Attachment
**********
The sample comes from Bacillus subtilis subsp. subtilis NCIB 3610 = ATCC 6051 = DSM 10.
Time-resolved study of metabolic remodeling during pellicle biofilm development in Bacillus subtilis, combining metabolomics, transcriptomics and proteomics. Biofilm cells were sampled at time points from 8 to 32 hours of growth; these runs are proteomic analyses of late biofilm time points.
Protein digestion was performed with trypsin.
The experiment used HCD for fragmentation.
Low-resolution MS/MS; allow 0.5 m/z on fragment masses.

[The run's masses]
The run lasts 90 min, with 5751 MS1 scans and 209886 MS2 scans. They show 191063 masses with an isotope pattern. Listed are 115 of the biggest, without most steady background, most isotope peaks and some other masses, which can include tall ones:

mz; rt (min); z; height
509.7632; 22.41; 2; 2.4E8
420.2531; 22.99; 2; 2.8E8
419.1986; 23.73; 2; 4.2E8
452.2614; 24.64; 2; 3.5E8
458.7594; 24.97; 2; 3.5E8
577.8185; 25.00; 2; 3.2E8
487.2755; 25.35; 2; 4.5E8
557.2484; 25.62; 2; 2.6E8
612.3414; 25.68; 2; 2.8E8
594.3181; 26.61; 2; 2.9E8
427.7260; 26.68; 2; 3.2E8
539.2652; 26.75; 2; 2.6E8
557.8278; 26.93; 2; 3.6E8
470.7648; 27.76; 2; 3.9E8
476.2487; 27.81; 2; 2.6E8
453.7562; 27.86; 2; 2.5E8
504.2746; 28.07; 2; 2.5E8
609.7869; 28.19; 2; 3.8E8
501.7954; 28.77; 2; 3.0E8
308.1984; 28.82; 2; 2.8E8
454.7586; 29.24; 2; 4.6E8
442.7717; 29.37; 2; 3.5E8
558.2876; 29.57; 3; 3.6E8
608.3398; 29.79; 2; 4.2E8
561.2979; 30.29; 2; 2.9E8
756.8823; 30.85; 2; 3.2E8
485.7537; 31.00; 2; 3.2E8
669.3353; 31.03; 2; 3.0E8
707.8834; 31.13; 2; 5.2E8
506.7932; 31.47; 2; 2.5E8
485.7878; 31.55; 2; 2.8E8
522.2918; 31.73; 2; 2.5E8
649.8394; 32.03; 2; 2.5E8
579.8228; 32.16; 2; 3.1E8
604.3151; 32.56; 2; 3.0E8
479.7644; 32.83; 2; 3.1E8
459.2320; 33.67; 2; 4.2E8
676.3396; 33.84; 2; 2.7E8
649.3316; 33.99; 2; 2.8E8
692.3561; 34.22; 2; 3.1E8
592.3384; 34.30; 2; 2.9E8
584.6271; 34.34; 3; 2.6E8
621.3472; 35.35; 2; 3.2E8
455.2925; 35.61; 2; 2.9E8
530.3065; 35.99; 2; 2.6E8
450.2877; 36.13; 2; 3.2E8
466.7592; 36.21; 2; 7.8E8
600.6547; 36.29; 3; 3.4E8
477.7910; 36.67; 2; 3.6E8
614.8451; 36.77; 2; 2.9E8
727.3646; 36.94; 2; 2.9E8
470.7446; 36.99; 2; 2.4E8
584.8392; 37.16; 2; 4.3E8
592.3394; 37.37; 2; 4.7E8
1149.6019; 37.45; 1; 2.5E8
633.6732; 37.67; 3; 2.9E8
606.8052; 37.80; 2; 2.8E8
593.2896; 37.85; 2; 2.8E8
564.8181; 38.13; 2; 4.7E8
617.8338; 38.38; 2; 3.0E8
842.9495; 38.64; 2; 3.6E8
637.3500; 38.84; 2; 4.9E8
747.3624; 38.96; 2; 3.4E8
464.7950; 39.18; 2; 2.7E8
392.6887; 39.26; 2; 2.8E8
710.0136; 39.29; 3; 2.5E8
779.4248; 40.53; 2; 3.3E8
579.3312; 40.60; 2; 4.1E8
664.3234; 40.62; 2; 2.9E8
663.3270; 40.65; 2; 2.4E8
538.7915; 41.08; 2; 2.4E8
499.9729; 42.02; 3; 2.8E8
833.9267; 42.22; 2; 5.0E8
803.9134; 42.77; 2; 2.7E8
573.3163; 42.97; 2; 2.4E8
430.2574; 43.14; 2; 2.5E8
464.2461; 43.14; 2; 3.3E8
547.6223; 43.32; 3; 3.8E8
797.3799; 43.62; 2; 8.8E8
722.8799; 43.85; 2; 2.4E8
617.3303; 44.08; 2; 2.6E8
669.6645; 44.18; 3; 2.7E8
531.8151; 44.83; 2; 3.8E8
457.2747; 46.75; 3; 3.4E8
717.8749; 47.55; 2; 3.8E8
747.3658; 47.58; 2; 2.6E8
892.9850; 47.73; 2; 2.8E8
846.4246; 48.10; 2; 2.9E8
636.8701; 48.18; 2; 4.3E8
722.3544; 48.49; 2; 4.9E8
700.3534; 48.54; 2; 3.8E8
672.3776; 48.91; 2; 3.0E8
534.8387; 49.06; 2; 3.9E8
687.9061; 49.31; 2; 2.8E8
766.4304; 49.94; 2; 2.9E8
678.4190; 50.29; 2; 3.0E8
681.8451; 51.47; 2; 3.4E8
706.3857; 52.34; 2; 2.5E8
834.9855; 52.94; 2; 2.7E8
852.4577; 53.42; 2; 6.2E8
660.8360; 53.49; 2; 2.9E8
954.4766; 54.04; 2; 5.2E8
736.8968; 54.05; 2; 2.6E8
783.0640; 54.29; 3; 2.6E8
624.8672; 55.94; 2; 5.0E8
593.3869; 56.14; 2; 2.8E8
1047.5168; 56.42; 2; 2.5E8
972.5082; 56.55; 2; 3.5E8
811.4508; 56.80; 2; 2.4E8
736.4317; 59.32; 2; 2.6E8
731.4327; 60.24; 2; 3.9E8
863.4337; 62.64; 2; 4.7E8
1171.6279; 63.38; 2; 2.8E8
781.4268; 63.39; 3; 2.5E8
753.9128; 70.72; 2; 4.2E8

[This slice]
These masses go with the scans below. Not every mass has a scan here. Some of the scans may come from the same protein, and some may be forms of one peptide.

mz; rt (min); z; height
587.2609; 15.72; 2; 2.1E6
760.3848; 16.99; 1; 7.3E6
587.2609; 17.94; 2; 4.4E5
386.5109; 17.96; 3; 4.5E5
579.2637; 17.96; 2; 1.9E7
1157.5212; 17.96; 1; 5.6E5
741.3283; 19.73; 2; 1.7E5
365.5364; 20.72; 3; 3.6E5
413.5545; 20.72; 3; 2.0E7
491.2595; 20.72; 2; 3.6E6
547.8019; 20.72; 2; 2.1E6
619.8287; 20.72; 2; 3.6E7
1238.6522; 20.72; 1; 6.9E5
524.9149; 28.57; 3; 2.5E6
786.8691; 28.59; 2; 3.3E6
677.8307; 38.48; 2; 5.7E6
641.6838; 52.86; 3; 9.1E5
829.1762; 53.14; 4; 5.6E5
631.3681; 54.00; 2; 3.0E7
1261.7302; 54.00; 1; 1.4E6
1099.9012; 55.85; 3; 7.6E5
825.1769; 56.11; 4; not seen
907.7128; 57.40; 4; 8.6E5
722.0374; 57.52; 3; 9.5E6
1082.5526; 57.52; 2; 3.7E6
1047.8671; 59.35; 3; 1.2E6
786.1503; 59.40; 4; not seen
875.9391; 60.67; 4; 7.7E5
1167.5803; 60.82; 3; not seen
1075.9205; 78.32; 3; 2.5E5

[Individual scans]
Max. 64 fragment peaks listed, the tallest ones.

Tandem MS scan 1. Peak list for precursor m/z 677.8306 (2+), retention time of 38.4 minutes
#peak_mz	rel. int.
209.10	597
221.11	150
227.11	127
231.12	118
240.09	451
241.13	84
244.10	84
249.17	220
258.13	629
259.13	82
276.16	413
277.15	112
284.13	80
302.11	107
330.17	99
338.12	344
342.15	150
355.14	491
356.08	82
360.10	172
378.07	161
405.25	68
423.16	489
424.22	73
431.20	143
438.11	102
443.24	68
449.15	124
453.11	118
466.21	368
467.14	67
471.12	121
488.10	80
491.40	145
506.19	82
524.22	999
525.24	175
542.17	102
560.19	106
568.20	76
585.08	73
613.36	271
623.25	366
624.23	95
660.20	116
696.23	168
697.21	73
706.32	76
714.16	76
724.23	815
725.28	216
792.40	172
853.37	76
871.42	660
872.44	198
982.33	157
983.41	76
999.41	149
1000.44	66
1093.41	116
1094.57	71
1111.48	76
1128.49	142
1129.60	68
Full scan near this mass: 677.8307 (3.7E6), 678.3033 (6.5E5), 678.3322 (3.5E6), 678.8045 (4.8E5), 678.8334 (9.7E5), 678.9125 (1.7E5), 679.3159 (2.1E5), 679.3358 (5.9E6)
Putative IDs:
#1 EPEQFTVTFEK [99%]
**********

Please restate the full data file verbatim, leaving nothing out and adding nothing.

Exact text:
The sample comes from Bacillus subtilis subsp. subtilis NCIB 3610 = ATCC 6051 = DSM 10.
Time-resolved study of metabolic remodeling during pellicle biofilm development in Bacillus subtilis, combining metabolomics, transcriptomics and proteomics. Biofilm cells were sampled at time points from 8 to 32 hours of growth; these runs are proteomic analyses of late biofilm time points.
Protein digestion was performed with trypsin.
The experiment used HCD for fragmentation.
Low-resolution MS/MS; allow 0.5 m/z on fragment masses.

[The run's masses]
The run lasts 90 min, with 5751 MS1 scans and 209886 MS2 scans. They show 191063 masses with an isotope pattern. Listed are 115 of the biggest, without most steady background, most isotope peaks and some other masses, which can include tall ones:

mz; rt (min); z; height
509.7632; 22.41; 2; 2.4E8
420.2531; 22.99; 2; 2.8E8
419.1986; 23.73; 2; 4.2E8
452.2614; 24.64; 2; 3.5E8
458.7594; 24.97; 2; 3.5E8
577.8185; 25.00; 2; 3.2E8
487.2755; 25.35; 2; 4.5E8
557.2484; 25.62; 2; 2.6E8
612.3414; 25.68; 2; 2.8E8
594.3181; 26.61; 2; 2.9E8
427.7260; 26.68; 2; 3.2E8
539.2652; 26.75; 2; 2.6E8
557.8278; 26.93; 2; 3.6E8
470.7648; 27.76; 2; 3.9E8
476.2487; 27.81; 2; 2.6E8
453.7562; 27.86; 2; 2.5E8
504.2746; 28.07; 2; 2.5E8
609.7869; 28.19; 2; 3.8E8
501.7954; 28.77; 2; 3.0E8
308.1984; 28.82; 2; 2.8E8
454.7586; 29.24; 2; 4.6E8
442.7717; 29.37; 2; 3.5E8
558.2876; 29.57; 3; 3.6E8
608.3398; 29.79; 2; 4.2E8
561.2979; 30.29; 2; 2.9E8
756.8823; 30.85; 2; 3.2E8
485.7537; 31.00; 2; 3.2E8
669.3353; 31.03; 2; 3.0E8
707.8834; 31.13; 2; 5.2E8
506.7932; 31.47; 2; 2.5E8
485.7878; 31.55; 2; 2.8E8
522.2918; 31.73; 2; 2.5E8
649.8394; 32.03; 2; 2.5E8
579.8228; 32.16; 2; 3.1E8
604.3151; 32.56; 2; 3.0E8
479.7644; 32.83; 2; 3.1E8
459.2320; 33.67; 2; 4.2E8
676.3396; 33.84; 2; 2.7E8
649.3316; 33.99; 2; 2.8E8
692.3561; 34.22; 2; 3.1E8
592.3384; 34.30; 2; 2.9E8
584.6271; 34.34; 3; 2.6E8
621.3472; 35.35; 2; 3.2E8
455.2925; 35.61; 2; 2.9E8
530.3065; 35.99; 2; 2.6E8
450.2877; 36.13; 2; 3.2E8
466.7592; 36.21; 2; 7.8E8
600.6547; 36.29; 3; 3.4E8
477.7910; 36.67; 2; 3.6E8
614.8451; 36.77; 2; 2.9E8
727.3646; 36.94; 2; 2.9E8
470.7446; 36.99; 2; 2.4E8
584.8392; 37.16; 2; 4.3E8
592.3394; 37.37; 2; 4.7E8
1149.6019; 37.45; 1; 2.5E8
633.6732; 37.67; 3; 2.9E8
606.8052; 37.80; 2; 2.8E8
593.2896; 37.85; 2; 2.8E8
564.8181; 38.13; 2; 4.7E8
617.8338; 38.38; 2; 3.0E8
842.9495; 38.64; 2; 3.6E8
637.3500; 38.84; 2; 4.9E8
747.3624; 38.96; 2; 3.4E8
464.7950; 39.18; 2; 2.7E8
392.6887; 39.26; 2; 2.8E8
710.0136; 39.29; 3; 2.5E8
779.4248; 40.53; 2; 3.3E8
579.3312; 40.60; 2; 4.1E8
664.3234; 40.62; 2; 2.9E8
663.3270; 40.65; 2; 2.4E8
538.7915; 41.08; 2; 2.4E8
499.9729; 42.02; 3; 2.8E8
833.9267; 42.22; 2; 5.0E8
803.9134; 42.77; 2; 2.7E8
573.3163; 42.97; 2; 2.4E8
430.2574; 43.14; 2; 2.5E8
464.2461; 43.14; 2; 3.3E8
547.6223; 43.32; 3; 3.8E8
797.3799; 43.62; 2; 8.8E8
722.8799; 43.85; 2; 2.4E8
617.3303; 44.08; 2; 2.6E8
669.6645; 44.18; 3; 2.7E8
531.8151; 44.83; 2; 3.8E8
457.2747; 46.75; 3; 3.4E8
717.8749; 47.55; 2; 3.8E8
747.3658; 47.58; 2; 2.6E8
892.9850; 47.73; 2; 2.8E8
846.4246; 48.10; 2; 2.9E8
636.8701; 48.18; 2; 4.3E8
722.3544; 48.49; 2; 4.9E8
700.3534; 48.54; 2; 3.8E8
672.3776; 48.91; 2; 3.0E8
534.8387; 49.06; 2; 3.9E8
687.9061; 49.31; 2; 2.8E8
766.4304; 49.94; 2; 2.9E8
678.4190; 50.29; 2; 3.0E8
681.8451; 51.47; 2; 3.4E8
706.3857; 52.34; 2; 2.5E8
834.9855; 52.94; 2; 2.7E8
852.4577; 53.42; 2; 6.2E8
660.8360; 53.49; 2; 2.9E8
954.4766; 54.04; 2; 5.2E8
736.8968; 54.05; 2; 2.6E8
783.0640; 54.29; 3; 2.6E8
624.8672; 55.94; 2; 5.0E8
593.3869; 56.14; 2; 2.8E8
1047.5168; 56.42; 2; 2.5E8
972.5082; 56.55; 2; 3.5E8
811.4508; 56.80; 2; 2.4E8
736.4317; 59.32; 2; 2.6E8
731.4327; 60.24; 2; 3.9E8
863.4337; 62.64; 2; 4.7E8
1171.6279; 63.38; 2; 2.8E8
781.4268; 63.39; 3; 2.5E8
753.9128; 70.72; 2; 4.2E8

[This slice]
These masses go with the scans below. Not every mass has a scan here. Some of the scans may come from the same protein, and some may be forms of one peptide.

mz; rt (min); z; height
587.2609; 15.72; 2; 2.1E6
760.3848; 16.99; 1; 7.3E6
587.2609; 17.94; 2; 4.4E5
386.5109; 17.96; 3; 4.5E5
579.2637; 17.96; 2; 1.9E7
1157.5212; 17.96; 1; 5.6E5
741.3283; 19.73; 2; 1.7E5
365.5364; 20.72; 3; 3.6E5
413.5545; 20.72; 3; 2.0E7
491.2595; 20.72; 2; 3.6E6
547.8019; 20.72; 2; 2.1E6
619.8287; 20.72; 2; 3.6E7
1238.6522; 20.72; 1; 6.9E5
524.9149; 28.57; 3; 2.5E6
786.8691; 28.59; 2; 3.3E6
677.8307; 38.48; 2; 5.7E6
641.6838; 52.86; 3; 9.1E5
829.1762; 53.14; 4; 5.6E5
631.3681; 54.00; 2; 3.0E7
1261.7302; 54.00; 1; 1.4E6
1099.9012; 55.85; 3; 7.6E5
825.1769; 56.11; 4; not seen
907.7128; 57.40; 4; 8.6E5
722.0374; 57.52; 3; 9.5E6
1082.5526; 57.52; 2; 3.7E6
1047.8671; 59.35; 3; 1.2E6
786.1503; 59.40; 4; not seen
875.9391; 60.67; 4; 7.7E5
1167.5803; 60.82; 3; not seen
1075.9205; 78.32; 3; 2.5E5

[Individual scans]
Max. 64 fragment peaks listed, the tallest ones.

Tandem MS scan 1. Peak list for precursor m/z 677.8306 (2+), retention time of 38.4 minutes
#peak_mz	rel. int.
209.10	597
221.11	150
227.11	127
231.12	118
240.09	451
241.13	84
244.10	84
249.17	220
258.13	629
259.13	82
276.16	413
277.15	112
284.13	80
302.11	107
330.17	99
338.12	344
342.15	150
355.14	491
356.08	82
360.10	172
378.07	161
405.25	68
423.16	489
424.22	73
431.20	143
438.11	102
443.24	68
449.15	124
453.11	118
466.21	368
467.14	67
471.12	121
488.10	80
491.40	145
506.19	82
524.22	999
525.24	175
542.17	102
560.19	106
568.20	76
585.08	73
613.36	271
623.25	366
624.23	95
660.20	116
696.23	168
697.21	73
706.32	76
714.16	76
724.23	815
725.28	216
792.40	172
853.37	76
871.42	660
872.44	198
982.33	157
983.41	76
999.41	149
1000.44	66
1093.41	116
1094.57	71
1111.48	76
1128.49	142
1129.60	68
Full scan near this mass: 677.8307 (3.7E6), 678.3033 (6.5E5), 678.3322 (3.5E6), 678.8045 (4.8E5), 678.8334 (9.7E5), 678.9125 (1.7E5), 679.3159 (2.1E5), 679.3358 (5.9E6)
Putative IDs:
#1 EPEQFTVTFEK [99%]